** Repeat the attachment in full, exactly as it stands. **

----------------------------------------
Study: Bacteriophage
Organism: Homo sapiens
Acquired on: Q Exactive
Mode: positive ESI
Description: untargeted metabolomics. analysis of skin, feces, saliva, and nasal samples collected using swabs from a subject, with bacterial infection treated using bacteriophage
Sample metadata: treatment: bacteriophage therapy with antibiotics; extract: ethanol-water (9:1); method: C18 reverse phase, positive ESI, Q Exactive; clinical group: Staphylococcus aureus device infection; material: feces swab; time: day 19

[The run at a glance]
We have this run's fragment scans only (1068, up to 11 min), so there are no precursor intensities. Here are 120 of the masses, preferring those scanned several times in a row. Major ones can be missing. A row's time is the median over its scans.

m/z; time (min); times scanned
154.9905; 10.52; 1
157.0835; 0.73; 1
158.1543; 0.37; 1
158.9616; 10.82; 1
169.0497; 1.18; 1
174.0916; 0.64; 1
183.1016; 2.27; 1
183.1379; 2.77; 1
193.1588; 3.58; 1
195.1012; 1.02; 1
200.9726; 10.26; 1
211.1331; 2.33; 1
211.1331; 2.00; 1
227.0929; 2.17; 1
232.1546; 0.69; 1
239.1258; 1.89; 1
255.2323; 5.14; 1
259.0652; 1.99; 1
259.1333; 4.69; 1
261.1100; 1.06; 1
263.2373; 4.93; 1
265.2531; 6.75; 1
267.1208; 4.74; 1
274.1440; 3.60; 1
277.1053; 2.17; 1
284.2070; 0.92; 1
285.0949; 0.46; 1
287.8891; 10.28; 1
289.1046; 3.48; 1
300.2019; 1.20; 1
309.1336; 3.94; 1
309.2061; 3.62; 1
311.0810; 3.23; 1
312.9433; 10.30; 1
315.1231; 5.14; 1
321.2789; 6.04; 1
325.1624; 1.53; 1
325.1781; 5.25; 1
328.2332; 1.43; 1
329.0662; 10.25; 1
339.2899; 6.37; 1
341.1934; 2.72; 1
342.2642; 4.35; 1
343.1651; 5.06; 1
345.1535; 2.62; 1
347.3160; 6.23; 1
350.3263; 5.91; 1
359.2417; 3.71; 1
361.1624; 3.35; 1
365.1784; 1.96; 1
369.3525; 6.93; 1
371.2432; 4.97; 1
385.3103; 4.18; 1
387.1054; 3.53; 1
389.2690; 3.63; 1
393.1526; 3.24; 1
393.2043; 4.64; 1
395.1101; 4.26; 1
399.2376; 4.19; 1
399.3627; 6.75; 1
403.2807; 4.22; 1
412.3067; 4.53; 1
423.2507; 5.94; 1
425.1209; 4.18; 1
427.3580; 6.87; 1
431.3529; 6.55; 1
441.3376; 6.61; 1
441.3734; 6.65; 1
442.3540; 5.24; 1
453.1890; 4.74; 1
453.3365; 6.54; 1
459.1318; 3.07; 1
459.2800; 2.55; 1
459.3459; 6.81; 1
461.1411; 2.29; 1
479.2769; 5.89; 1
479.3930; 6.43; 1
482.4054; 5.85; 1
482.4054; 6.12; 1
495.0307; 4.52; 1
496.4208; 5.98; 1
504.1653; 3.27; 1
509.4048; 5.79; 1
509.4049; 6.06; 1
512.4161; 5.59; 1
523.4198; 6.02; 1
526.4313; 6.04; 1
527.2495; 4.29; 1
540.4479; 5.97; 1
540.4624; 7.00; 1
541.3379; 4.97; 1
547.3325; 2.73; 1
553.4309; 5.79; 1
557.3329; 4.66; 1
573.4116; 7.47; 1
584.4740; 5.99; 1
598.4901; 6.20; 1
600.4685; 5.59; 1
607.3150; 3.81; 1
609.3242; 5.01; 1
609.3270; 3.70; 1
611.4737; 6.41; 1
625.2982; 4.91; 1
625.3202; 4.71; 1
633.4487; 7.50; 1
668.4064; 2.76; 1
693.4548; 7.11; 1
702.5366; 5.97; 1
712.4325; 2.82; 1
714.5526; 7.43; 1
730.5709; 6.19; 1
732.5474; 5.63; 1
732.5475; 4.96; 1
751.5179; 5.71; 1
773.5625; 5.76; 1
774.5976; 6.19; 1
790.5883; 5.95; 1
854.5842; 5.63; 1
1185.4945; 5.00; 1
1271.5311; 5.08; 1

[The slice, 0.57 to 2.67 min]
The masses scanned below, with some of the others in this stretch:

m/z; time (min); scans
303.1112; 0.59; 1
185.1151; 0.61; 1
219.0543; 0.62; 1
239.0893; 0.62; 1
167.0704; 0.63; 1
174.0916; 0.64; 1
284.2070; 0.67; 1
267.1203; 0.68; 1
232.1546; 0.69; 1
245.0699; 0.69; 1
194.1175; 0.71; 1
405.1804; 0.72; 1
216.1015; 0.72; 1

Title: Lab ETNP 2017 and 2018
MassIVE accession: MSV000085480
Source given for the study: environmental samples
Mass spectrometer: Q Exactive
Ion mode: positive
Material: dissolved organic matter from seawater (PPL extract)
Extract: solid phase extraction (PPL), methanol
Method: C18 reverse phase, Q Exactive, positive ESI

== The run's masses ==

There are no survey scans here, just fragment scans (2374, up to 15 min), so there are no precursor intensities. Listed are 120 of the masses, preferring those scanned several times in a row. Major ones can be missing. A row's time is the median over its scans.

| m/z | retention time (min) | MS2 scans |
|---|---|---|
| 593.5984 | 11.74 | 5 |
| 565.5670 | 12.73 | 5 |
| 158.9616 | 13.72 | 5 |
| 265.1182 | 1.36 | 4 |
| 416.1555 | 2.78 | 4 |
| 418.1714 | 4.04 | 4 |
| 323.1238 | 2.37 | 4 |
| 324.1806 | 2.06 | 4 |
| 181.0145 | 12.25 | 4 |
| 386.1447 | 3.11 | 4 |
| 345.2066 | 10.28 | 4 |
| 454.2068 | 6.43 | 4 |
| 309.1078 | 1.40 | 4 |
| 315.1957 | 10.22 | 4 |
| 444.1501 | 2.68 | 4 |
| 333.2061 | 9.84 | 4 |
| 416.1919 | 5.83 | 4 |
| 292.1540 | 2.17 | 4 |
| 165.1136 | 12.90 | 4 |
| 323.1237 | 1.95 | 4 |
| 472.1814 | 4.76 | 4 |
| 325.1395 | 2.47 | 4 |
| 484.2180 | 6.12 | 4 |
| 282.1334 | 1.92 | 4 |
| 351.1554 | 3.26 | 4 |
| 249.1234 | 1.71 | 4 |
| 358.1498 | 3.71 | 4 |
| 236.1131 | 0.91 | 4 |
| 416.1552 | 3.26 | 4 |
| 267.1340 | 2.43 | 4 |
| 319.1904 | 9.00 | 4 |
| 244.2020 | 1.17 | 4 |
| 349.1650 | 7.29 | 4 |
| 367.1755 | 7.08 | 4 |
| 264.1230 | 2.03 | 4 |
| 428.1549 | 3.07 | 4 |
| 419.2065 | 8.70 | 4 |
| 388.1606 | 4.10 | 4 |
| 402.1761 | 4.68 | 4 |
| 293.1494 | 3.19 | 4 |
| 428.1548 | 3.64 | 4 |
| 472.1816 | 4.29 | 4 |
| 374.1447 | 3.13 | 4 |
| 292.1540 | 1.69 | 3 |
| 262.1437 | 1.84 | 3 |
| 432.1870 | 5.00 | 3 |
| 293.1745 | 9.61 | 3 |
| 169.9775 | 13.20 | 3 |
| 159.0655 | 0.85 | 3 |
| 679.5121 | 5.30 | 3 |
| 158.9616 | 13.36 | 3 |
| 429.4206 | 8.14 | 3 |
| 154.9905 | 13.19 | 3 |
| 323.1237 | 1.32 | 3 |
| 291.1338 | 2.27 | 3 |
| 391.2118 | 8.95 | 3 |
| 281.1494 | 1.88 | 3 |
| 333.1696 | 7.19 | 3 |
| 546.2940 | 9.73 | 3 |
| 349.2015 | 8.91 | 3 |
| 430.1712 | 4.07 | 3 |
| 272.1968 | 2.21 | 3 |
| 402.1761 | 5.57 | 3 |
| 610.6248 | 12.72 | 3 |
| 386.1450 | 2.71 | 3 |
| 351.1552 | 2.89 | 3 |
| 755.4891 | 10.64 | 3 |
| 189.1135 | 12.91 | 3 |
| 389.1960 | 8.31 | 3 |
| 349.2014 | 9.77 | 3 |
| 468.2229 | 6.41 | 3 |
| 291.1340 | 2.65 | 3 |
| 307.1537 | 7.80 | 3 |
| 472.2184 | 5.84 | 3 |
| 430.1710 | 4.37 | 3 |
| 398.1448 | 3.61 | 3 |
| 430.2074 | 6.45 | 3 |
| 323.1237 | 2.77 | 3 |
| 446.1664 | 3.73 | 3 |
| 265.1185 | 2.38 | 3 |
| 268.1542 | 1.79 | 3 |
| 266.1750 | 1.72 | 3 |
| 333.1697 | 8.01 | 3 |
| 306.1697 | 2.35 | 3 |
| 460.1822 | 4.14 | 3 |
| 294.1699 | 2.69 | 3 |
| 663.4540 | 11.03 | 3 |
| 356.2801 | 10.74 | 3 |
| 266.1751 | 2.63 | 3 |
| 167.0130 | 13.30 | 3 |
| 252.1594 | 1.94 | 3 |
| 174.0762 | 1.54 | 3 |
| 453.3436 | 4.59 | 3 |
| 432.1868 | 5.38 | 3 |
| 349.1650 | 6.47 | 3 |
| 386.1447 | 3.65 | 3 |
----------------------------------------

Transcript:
Study: Bacteriophage
Organism: Homo sapiens
Acquired on: Q Exactive
Mode: positive ESI
Description: untargeted metabolomics. analysis of skin, feces, saliva, and nasal samples collected using swabs from a subject, with bacterial infection treated using bacteriophage
Sample metadata: treatment: bacteriophage therapy with antibiotics; extract: ethanol-water (9:1); method: C18 reverse phase, positive ESI, Q Exactive; clinical group: Staphylococcus aureus device infection; material: feces swab; time: day 19

[The run at a glance]
We have this run's fragment scans only (1068, up to 11 min), so there are no precursor intensities. Here are 120 of the masses, preferring those scanned several times in a row. Major ones can be missing. A row's time is the median over its scans.

m/z; time (min); times scanned
154.9905; 10.52; 1
157.0835; 0.73; 1
158.1543; 0.37; 1
158.9616; 10.82; 1
169.0497; 1.18; 1
174.0916; 0.64; 1
183.1016; 2.27; 1
183.1379; 2.77; 1
193.1588; 3.58; 1
195.1012; 1.02; 1
200.9726; 10.26; 1
211.1331; 2.33; 1
211.1331; 2.00; 1
227.0929; 2.17; 1
232.1546; 0.69; 1
239.1258; 1.89; 1
255.2323; 5.14; 1
259.0652; 1.99; 1
259.1333; 4.69; 1
261.1100; 1.06; 1
263.2373; 4.93; 1
265.2531; 6.75; 1
267.1208; 4.74; 1
274.1440; 3.60; 1
277.1053; 2.17; 1
284.2070; 0.92; 1
285.0949; 0.46; 1
287.8891; 10.28; 1
289.1046; 3.48; 1
300.2019; 1.20; 1
309.1336; 3.94; 1
309.2061; 3.62; 1
311.0810; 3.23; 1
312.9433; 10.30; 1
315.1231; 5.14; 1
321.2789; 6.04; 1
325.1624; 1.53; 1
325.1781; 5.25; 1
328.2332; 1.43; 1
329.0662; 10.25; 1
339.2899; 6.37; 1
341.1934; 2.72; 1
342.2642; 4.35; 1
343.1651; 5.06; 1
345.1535; 2.62; 1
347.3160; 6.23; 1
350.3263; 5.91; 1
359.2417; 3.71; 1
361.1624; 3.35; 1
365.1784; 1.96; 1
369.3525; 6.93; 1
371.2432; 4.97; 1
385.3103; 4.18; 1
387.1054; 3.53; 1
389.2690; 3.63; 1
393.1526; 3.24; 1
393.2043; 4.64; 1
395.1101; 4.26; 1
399.2376; 4.19; 1
399.3627; 6.75; 1
403.2807; 4.22; 1
412.3067; 4.53; 1
423.2507; 5.94; 1
425.1209; 4.18; 1
427.3580; 6.87; 1
431.3529; 6.55; 1
441.3376; 6.61; 1
441.3734; 6.65; 1
442.3540; 5.24; 1
453.1890; 4.74; 1
453.3365; 6.54; 1
459.1318; 3.07; 1
459.2800; 2.55; 1
459.3459; 6.81; 1
461.1411; 2.29; 1
479.2769; 5.89; 1
479.3930; 6.43; 1
482.4054; 5.85; 1
482.4054; 6.12; 1
495.0307; 4.52; 1
496.4208; 5.98; 1
504.1653; 3.27; 1
509.4048; 5.79; 1
509.4049; 6.06; 1
512.4161; 5.59; 1
523.4198; 6.02; 1
526.4313; 6.04; 1
527.2495; 4.29; 1
540.4479; 5.97; 1
540.4624; 7.00; 1
541.3379; 4.97; 1
547.3325; 2.73; 1
553.4309; 5.79; 1
557.3329; 4.66; 1
573.4116; 7.47; 1
584.4740; 5.99; 1
598.4901; 6.20; 1
600.4685; 5.59; 1
607.3150; 3.81; 1
609.3242; 5.01; 1
609.3270; 3.70; 1
611.4737; 6.41; 1
625.2982; 4.91; 1
625.3202; 4.71; 1
633.4487; 7.50; 1
668.4064; 2.76; 1
693.4548; 7.11; 1
702.5366; 5.97; 1
712.4325; 2.82; 1
714.5526; 7.43; 1
730.5709; 6.19; 1
732.5474; 5.63; 1
732.5475; 4.96; 1
751.5179; 5.71; 1
773.5625; 5.76; 1
774.5976; 6.19; 1
790.5883; 5.95; 1
854.5842; 5.63; 1
1185.4945; 5.00; 1
1271.5311; 5.08; 1

[The slice, 0.57 to 2.67 min]
The masses scanned below, with some of the others in this stretch:

m/z; time (min); scans
303.1112; 0.59; 1
185.1151; 0.61; 1
219.0543; 0.62; 1
239.0893; 0.62; 1
167.0704; 0.63; 1
174.0916; 0.64; 1
284.2070; 0.67; 1
267.1203; 0.68; 1
232.1546; 0.69; 1
245.0699; 0.69; 1
194.1175; 0.71; 1
405.1804; 0.72; 1
216.1015; 0.72; 1

Title: Lab ETNP 2017 and 2018
MassIVE accession: MSV000085480
Source given for the study: environmental samples
Mass spectrometer: Q Exactive
Ion mode: positive
Material: dissolved organic matter from seawater (PPL extract)
Extract: solid phase extraction (PPL), methanol
Method: C18 reverse phase, Q Exactive, positive ESI

== The run's masses ==

There are no survey scans here, just fragment scans (2374, up to 15 min), so there are no precursor intensities. Listed are 120 of the masses, preferring those scanned several times in a row. Major ones can be missing. A row's time is the median over its scans.

| m/z | retention time (min) | MS2 scans |
|---|---|---|
| 593.5984 | 11.74 | 5 |
| 565.5670 | 12.73 | 5 |
| 158.9616 | 13.72 | 5 |
| 265.1182 | 1.36 | 4 |
| 416.1555 | 2.78 | 4 |
| 418.1714 | 4.04 | 4 |
| 323.1238 | 2.37 | 4 |
| 324.1806 | 2.06 | 4 |
| 181.0145 | 12.25 | 4 |
| 386.1447 | 3.11 | 4 |
| 345.2066 | 10.28 | 4 |
| 454.2068 | 6.43 | 4 |
| 309.1078 | 1.40 | 4 |
| 315.1957 | 10.22 | 4 |
| 444.1501 | 2.68 | 4 |
| 333.2061 | 9.84 | 4 |
| 416.1919 | 5.83 | 4 |
| 292.1540 | 2.17 | 4 |
| 165.1136 | 12.90 | 4 |
| 323.1237 | 1.95 | 4 |
| 472.1814 | 4.76 | 4 |
| 325.1395 | 2.47 | 4 |
| 484.2180 | 6.12 | 4 |
| 282.1334 | 1.92 | 4 |
| 351.1554 | 3.26 | 4 |
| 249.1234 | 1.71 | 4 |
| 358.1498 | 3.71 | 4 |
| 236.1131 | 0.91 | 4 |
| 416.1552 | 3.26 | 4 |
| 267.1340 | 2.43 | 4 |
| 319.1904 | 9.00 | 4 |
| 244.2020 | 1.17 | 4 |
| 349.1650 | 7.29 | 4 |
| 367.1755 | 7.08 | 4 |
| 264.1230 | 2.03 | 4 |
| 428.1549 | 3.07 | 4 |
| 419.2065 | 8.70 | 4 |
| 388.1606 | 4.10 | 4 |
| 402.1761 | 4.68 | 4 |
| 293.1494 | 3.19 | 4 |
| 428.1548 | 3.64 | 4 |
| 472.1816 | 4.29 | 4 |
| 374.1447 | 3.13 | 4 |
| 292.1540 | 1.69 | 3 |
| 262.1437 | 1.84 | 3 |
| 432.1870 | 5.00 | 3 |
| 293.1745 | 9.61 | 3 |
| 169.9775 | 13.20 | 3 |
| 159.0655 | 0.85 | 3 |
| 679.5121 | 5.30 | 3 |
| 158.9616 | 13.36 | 3 |
| 429.4206 | 8.14 | 3 |
| 154.9905 | 13.19 | 3 |
| 323.1237 | 1.32 | 3 |
| 291.1338 | 2.27 | 3 |
| 391.2118 | 8.95 | 3 |
| 281.1494 | 1.88 | 3 |
| 333.1696 | 7.19 | 3 |
| 546.2940 | 9.73 | 3 |
| 349.2015 | 8.91 | 3 |
| 430.1712 | 4.07 | 3 |
| 272.1968 | 2.21 | 3 |
| 402.1761 | 5.57 | 3 |
| 610.6248 | 12.72 | 3 |
| 386.1450 | 2.71 | 3 |
| 351.1552 | 2.89 | 3 |
| 755.4891 | 10.64 | 3 |
| 189.1135 | 12.91 | 3 |
| 389.1960 | 8.31 | 3 |
| 349.2014 | 9.77 | 3 |
| 468.2229 | 6.41 | 3 |
| 291.1340 | 2.65 | 3 |
| 307.1537 | 7.80 | 3 |
| 472.2184 | 5.84 | 3 |
| 430.1710 | 4.37 | 3 |
| 398.1448 | 3.61 | 3 |
| 430.2074 | 6.45 | 3 |
| 323.1237 | 2.77 | 3 |
| 446.1664 | 3.73 | 3 |
| 265.1185 | 2.38 | 3 |
| 268.1542 | 1.79 | 3 |
| 266.1750 | 1.72 | 3 |
| 333.1697 | 8.01 | 3 |
| 306.1697 | 2.35 | 3 |
| 460.1822 | 4.14 | 3 |
| 294.1699 | 2.69 | 3 |
| 663.4540 | 11.03 | 3 |
| 356.2801 | 10.74 | 3 |
| 266.1751 | 2.63 | 3 |
| 167.0130 | 13.30 | 3 |
| 252.1594 | 1.94 | 3 |
| 174.0762 | 1.54 | 3 |
| 453.3436 | 4.59 | 3 |
| 432.1868 | 5.38 | 3 |
| 349.1650 | 6.47 | 3 |
| 386.1447 | 3.65 | 3 |